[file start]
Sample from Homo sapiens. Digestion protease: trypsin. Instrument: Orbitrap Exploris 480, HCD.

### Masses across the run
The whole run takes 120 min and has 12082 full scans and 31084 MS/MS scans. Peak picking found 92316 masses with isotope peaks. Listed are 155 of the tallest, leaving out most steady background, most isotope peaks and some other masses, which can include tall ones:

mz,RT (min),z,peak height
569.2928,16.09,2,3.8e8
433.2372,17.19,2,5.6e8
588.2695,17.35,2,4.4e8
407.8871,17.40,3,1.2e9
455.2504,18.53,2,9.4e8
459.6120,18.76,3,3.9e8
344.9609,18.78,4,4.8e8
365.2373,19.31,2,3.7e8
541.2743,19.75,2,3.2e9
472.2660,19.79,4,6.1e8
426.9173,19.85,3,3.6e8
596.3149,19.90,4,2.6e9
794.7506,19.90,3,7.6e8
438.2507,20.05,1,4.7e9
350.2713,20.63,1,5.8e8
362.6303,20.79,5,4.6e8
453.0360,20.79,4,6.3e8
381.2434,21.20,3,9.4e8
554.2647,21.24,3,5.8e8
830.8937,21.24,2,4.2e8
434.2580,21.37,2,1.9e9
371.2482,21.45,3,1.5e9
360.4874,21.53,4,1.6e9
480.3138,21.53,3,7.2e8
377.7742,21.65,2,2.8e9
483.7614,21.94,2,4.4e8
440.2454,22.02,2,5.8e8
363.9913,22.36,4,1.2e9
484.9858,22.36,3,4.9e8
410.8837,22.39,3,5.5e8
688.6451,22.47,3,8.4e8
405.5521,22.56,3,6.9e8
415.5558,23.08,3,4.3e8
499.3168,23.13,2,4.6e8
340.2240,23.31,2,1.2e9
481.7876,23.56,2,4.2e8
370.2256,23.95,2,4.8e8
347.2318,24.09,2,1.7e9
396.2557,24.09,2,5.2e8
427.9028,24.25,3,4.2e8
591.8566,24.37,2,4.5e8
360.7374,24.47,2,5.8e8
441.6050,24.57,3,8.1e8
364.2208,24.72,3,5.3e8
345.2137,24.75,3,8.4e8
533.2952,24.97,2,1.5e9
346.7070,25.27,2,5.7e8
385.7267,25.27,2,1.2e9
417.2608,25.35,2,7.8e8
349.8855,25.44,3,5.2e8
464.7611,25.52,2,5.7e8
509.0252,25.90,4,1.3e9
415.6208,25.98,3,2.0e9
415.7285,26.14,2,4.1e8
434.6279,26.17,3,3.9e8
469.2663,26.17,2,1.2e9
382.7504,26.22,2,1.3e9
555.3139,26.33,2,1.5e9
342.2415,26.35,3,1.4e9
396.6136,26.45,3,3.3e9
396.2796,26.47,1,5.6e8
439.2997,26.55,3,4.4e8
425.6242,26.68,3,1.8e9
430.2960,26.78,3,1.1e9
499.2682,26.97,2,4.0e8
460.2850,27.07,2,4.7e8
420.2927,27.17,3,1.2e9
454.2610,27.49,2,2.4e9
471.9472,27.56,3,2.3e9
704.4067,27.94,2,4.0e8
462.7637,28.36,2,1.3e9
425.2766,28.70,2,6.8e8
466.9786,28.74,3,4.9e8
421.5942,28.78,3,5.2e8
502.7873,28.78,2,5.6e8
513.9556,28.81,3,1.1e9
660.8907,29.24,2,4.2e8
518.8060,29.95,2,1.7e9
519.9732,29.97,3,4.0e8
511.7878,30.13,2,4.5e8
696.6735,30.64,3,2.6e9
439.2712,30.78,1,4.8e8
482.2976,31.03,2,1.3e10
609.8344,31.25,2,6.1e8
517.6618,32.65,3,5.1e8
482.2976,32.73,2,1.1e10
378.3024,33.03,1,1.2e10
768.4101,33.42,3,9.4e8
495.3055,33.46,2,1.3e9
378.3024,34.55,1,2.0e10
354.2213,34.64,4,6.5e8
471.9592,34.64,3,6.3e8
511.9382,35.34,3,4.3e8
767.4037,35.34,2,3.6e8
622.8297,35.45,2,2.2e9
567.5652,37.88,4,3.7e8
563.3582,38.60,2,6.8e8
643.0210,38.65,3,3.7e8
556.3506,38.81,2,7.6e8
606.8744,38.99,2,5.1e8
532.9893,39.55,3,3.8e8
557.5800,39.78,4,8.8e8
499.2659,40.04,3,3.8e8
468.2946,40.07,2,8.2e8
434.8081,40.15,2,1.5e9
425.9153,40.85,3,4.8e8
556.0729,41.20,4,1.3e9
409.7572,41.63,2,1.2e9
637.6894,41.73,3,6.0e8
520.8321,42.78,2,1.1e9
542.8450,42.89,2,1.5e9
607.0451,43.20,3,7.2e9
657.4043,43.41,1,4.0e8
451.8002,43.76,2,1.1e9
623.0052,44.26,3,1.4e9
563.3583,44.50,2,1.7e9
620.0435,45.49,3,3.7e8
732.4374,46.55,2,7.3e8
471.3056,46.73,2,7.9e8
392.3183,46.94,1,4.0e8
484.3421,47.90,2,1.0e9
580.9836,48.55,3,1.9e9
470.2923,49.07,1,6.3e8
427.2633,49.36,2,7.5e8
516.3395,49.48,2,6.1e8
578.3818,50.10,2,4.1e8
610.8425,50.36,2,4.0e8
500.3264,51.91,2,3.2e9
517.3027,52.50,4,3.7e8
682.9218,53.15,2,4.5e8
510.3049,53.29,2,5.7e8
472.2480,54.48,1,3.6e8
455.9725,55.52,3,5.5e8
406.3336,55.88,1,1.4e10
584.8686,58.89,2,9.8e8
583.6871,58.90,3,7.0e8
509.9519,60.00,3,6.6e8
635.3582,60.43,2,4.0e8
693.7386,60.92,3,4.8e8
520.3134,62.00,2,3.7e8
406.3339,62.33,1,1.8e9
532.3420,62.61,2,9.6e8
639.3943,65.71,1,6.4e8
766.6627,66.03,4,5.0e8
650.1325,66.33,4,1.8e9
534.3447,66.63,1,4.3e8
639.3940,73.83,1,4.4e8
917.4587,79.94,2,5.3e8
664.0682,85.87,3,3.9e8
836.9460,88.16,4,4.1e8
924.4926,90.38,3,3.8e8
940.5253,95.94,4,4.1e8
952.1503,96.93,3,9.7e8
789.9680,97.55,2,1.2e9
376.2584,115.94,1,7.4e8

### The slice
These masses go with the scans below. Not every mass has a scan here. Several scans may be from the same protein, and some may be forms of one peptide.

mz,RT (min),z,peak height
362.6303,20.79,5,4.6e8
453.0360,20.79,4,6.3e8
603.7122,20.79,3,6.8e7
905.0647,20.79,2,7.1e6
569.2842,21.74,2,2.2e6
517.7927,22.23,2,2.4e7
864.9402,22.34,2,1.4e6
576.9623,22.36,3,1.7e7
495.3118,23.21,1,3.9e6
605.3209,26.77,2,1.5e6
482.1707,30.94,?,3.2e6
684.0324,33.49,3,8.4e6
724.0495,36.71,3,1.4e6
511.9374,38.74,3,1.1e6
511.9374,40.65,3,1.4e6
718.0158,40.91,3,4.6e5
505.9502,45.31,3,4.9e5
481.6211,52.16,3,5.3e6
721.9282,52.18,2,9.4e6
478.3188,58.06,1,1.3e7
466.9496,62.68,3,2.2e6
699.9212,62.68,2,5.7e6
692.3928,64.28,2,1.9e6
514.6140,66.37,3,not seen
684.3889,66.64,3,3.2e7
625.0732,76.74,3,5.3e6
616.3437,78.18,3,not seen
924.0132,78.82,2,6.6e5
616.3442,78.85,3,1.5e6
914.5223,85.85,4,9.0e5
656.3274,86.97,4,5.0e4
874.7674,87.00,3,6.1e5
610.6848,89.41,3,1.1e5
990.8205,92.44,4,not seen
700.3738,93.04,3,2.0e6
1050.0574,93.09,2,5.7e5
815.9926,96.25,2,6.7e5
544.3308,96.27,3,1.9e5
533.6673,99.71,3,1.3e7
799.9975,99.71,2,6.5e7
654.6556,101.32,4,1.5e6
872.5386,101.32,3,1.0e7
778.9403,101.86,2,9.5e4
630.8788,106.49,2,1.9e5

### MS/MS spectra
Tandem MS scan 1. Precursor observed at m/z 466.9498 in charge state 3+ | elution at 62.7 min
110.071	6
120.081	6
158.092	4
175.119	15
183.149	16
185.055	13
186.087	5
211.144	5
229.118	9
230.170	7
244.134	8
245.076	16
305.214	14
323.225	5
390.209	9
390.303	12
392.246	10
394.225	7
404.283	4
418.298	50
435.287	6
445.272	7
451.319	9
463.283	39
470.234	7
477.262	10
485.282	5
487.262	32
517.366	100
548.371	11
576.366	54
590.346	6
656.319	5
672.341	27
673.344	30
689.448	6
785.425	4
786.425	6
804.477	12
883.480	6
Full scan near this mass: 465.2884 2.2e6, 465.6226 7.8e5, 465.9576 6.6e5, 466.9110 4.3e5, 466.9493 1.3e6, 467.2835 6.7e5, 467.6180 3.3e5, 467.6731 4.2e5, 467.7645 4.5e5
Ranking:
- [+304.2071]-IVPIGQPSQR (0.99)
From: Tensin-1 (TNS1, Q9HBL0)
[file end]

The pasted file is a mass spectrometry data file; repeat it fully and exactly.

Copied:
Sample from Homo sapiens. Digestion protease: trypsin. Instrument: Orbitrap Exploris 480, HCD.

### Masses across the run
The whole run takes 120 min and has 12082 full scans and 31084 MS/MS scans. Peak picking found 92316 masses with isotope peaks. Listed are 155 of the tallest, leaving out most steady background, most isotope peaks and some other masses, which can include tall ones:

mz,RT (min),z,peak height
569.2928,16.09,2,3.8e8
433.2372,17.19,2,5.6e8
588.2695,17.35,2,4.4e8
407.8871,17.40,3,1.2e9
455.2504,18.53,2,9.4e8
459.6120,18.76,3,3.9e8
344.9609,18.78,4,4.8e8
365.2373,19.31,2,3.7e8
541.2743,19.75,2,3.2e9
472.2660,19.79,4,6.1e8
426.9173,19.85,3,3.6e8
596.3149,19.90,4,2.6e9
794.7506,19.90,3,7.6e8
438.2507,20.05,1,4.7e9
350.2713,20.63,1,5.8e8
362.6303,20.79,5,4.6e8
453.0360,20.79,4,6.3e8
381.2434,21.20,3,9.4e8
554.2647,21.24,3,5.8e8
830.8937,21.24,2,4.2e8
434.2580,21.37,2,1.9e9
371.2482,21.45,3,1.5e9
360.4874,21.53,4,1.6e9
480.3138,21.53,3,7.2e8
377.7742,21.65,2,2.8e9
483.7614,21.94,2,4.4e8
440.2454,22.02,2,5.8e8
363.9913,22.36,4,1.2e9
484.9858,22.36,3,4.9e8
410.8837,22.39,3,5.5e8
688.6451,22.47,3,8.4e8
405.5521,22.56,3,6.9e8
415.5558,23.08,3,4.3e8
499.3168,23.13,2,4.6e8
340.2240,23.31,2,1.2e9
481.7876,23.56,2,4.2e8
370.2256,23.95,2,4.8e8
347.2318,24.09,2,1.7e9
396.2557,24.09,2,5.2e8
427.9028,24.25,3,4.2e8
591.8566,24.37,2,4.5e8
360.7374,24.47,2,5.8e8
441.6050,24.57,3,8.1e8
364.2208,24.72,3,5.3e8
345.2137,24.75,3,8.4e8
533.2952,24.97,2,1.5e9
346.7070,25.27,2,5.7e8
385.7267,25.27,2,1.2e9
417.2608,25.35,2,7.8e8
349.8855,25.44,3,5.2e8
464.7611,25.52,2,5.7e8
509.0252,25.90,4,1.3e9
415.6208,25.98,3,2.0e9
415.7285,26.14,2,4.1e8
434.6279,26.17,3,3.9e8
469.2663,26.17,2,1.2e9
382.7504,26.22,2,1.3e9
555.3139,26.33,2,1.5e9
342.2415,26.35,3,1.4e9
396.6136,26.45,3,3.3e9
396.2796,26.47,1,5.6e8
439.2997,26.55,3,4.4e8
425.6242,26.68,3,1.8e9
430.2960,26.78,3,1.1e9
499.2682,26.97,2,4.0e8
460.2850,27.07,2,4.7e8
420.2927,27.17,3,1.2e9
454.2610,27.49,2,2.4e9
471.9472,27.56,3,2.3e9
704.4067,27.94,2,4.0e8
462.7637,28.36,2,1.3e9
425.2766,28.70,2,6.8e8
466.9786,28.74,3,4.9e8
421.5942,28.78,3,5.2e8
502.7873,28.78,2,5.6e8
513.9556,28.81,3,1.1e9
660.8907,29.24,2,4.2e8
518.8060,29.95,2,1.7e9
519.9732,29.97,3,4.0e8
511.7878,30.13,2,4.5e8
696.6735,30.64,3,2.6e9
439.2712,30.78,1,4.8e8
482.2976,31.03,2,1.3e10
609.8344,31.25,2,6.1e8
517.6618,32.65,3,5.1e8
482.2976,32.73,2,1.1e10
378.3024,33.03,1,1.2e10
768.4101,33.42,3,9.4e8
495.3055,33.46,2,1.3e9
378.3024,34.55,1,2.0e10
354.2213,34.64,4,6.5e8
471.9592,34.64,3,6.3e8
511.9382,35.34,3,4.3e8
767.4037,35.34,2,3.6e8
622.8297,35.45,2,2.2e9
567.5652,37.88,4,3.7e8
563.3582,38.60,2,6.8e8
643.0210,38.65,3,3.7e8
556.3506,38.81,2,7.6e8
606.8744,38.99,2,5.1e8
532.9893,39.55,3,3.8e8
557.5800,39.78,4,8.8e8
499.2659,40.04,3,3.8e8
468.2946,40.07,2,8.2e8
434.8081,40.15,2,1.5e9
425.9153,40.85,3,4.8e8
556.0729,41.20,4,1.3e9
409.7572,41.63,2,1.2e9
637.6894,41.73,3,6.0e8
520.8321,42.78,2,1.1e9
542.8450,42.89,2,1.5e9
607.0451,43.20,3,7.2e9
657.4043,43.41,1,4.0e8
451.8002,43.76,2,1.1e9
623.0052,44.26,3,1.4e9
563.3583,44.50,2,1.7e9
620.0435,45.49,3,3.7e8
732.4374,46.55,2,7.3e8
471.3056,46.73,2,7.9e8
392.3183,46.94,1,4.0e8
484.3421,47.90,2,1.0e9
580.9836,48.55,3,1.9e9
470.2923,49.07,1,6.3e8
427.2633,49.36,2,7.5e8
516.3395,49.48,2,6.1e8
578.3818,50.10,2,4.1e8
610.8425,50.36,2,4.0e8
500.3264,51.91,2,3.2e9
517.3027,52.50,4,3.7e8
682.9218,53.15,2,4.5e8
510.3049,53.29,2,5.7e8
472.2480,54.48,1,3.6e8
455.9725,55.52,3,5.5e8
406.3336,55.88,1,1.4e10
584.8686,58.89,2,9.8e8
583.6871,58.90,3,7.0e8
509.9519,60.00,3,6.6e8
635.3582,60.43,2,4.0e8
693.7386,60.92,3,4.8e8
520.3134,62.00,2,3.7e8
406.3339,62.33,1,1.8e9
532.3420,62.61,2,9.6e8
639.3943,65.71,1,6.4e8
766.6627,66.03,4,5.0e8
650.1325,66.33,4,1.8e9
534.3447,66.63,1,4.3e8
639.3940,73.83,1,4.4e8
917.4587,79.94,2,5.3e8
664.0682,85.87,3,3.9e8
836.9460,88.16,4,4.1e8
924.4926,90.38,3,3.8e8
940.5253,95.94,4,4.1e8
952.1503,96.93,3,9.7e8
789.9680,97.55,2,1.2e9
376.2584,115.94,1,7.4e8

### The slice
These masses go with the scans below. Not every mass has a scan here. Several scans may be from the same protein, and some may be forms of one peptide.

mz,RT (min),z,peak height
362.6303,20.79,5,4.6e8
453.0360,20.79,4,6.3e8
603.7122,20.79,3,6.8e7
905.0647,20.79,2,7.1e6
569.2842,21.74,2,2.2e6
517.7927,22.23,2,2.4e7
864.9402,22.34,2,1.4e6
576.9623,22.36,3,1.7e7
495.3118,23.21,1,3.9e6
605.3209,26.77,2,1.5e6
482.1707,30.94,?,3.2e6
684.0324,33.49,3,8.4e6
724.0495,36.71,3,1.4e6
511.9374,38.74,3,1.1e6
511.9374,40.65,3,1.4e6
718.0158,40.91,3,4.6e5
505.9502,45.31,3,4.9e5
481.6211,52.16,3,5.3e6
721.9282,52.18,2,9.4e6
478.3188,58.06,1,1.3e7
466.9496,62.68,3,2.2e6
699.9212,62.68,2,5.7e6
692.3928,64.28,2,1.9e6
514.6140,66.37,3,not seen
684.3889,66.64,3,3.2e7
625.0732,76.74,3,5.3e6
616.3437,78.18,3,not seen
924.0132,78.82,2,6.6e5
616.3442,78.85,3,1.5e6
914.5223,85.85,4,9.0e5
656.3274,86.97,4,5.0e4
874.7674,87.00,3,6.1e5
610.6848,89.41,3,1.1e5
990.8205,92.44,4,not seen
700.3738,93.04,3,2.0e6
1050.0574,93.09,2,5.7e5
815.9926,96.25,2,6.7e5
544.3308,96.27,3,1.9e5
533.6673,99.71,3,1.3e7
799.9975,99.71,2,6.5e7
654.6556,101.32,4,1.5e6
872.5386,101.32,3,1.0e7
778.9403,101.86,2,9.5e4
630.8788,106.49,2,1.9e5

### MS/MS spectra
Tandem MS scan 1. Precursor observed at m/z 466.9498 in charge state 3+ | elution at 62.7 min
110.071	6
120.081	6
158.092	4
175.119	15
183.149	16
185.055	13
186.087	5
211.144	5
229.118	9
230.170	7
244.134	8
245.076	16
305.214	14
323.225	5
390.209	9
390.303	12
392.246	10
394.225	7
404.283	4
418.298	50
435.287	6
445.272	7
451.319	9
463.283	39
470.234	7
477.262	10
485.282	5
487.262	32
517.366	100
548.371	11
576.366	54
590.346	6
656.319	5
672.341	27
673.344	30
689.448	6
785.425	4
786.425	6
804.477	12
883.480	6
Full scan near this mass: 465.2884 2.2e6, 465.6226 7.8e5, 465.9576 6.6e5, 466.9110 4.3e5, 466.9493 1.3e6, 467.2835 6.7e5, 467.6180 3.3e5, 467.6731 4.2e5, 467.7645 4.5e5
Ranking:
- [+304.2071]-IVPIGQPSQR (0.99)
From: Tensin-1 (TNS1, Q9HBL0)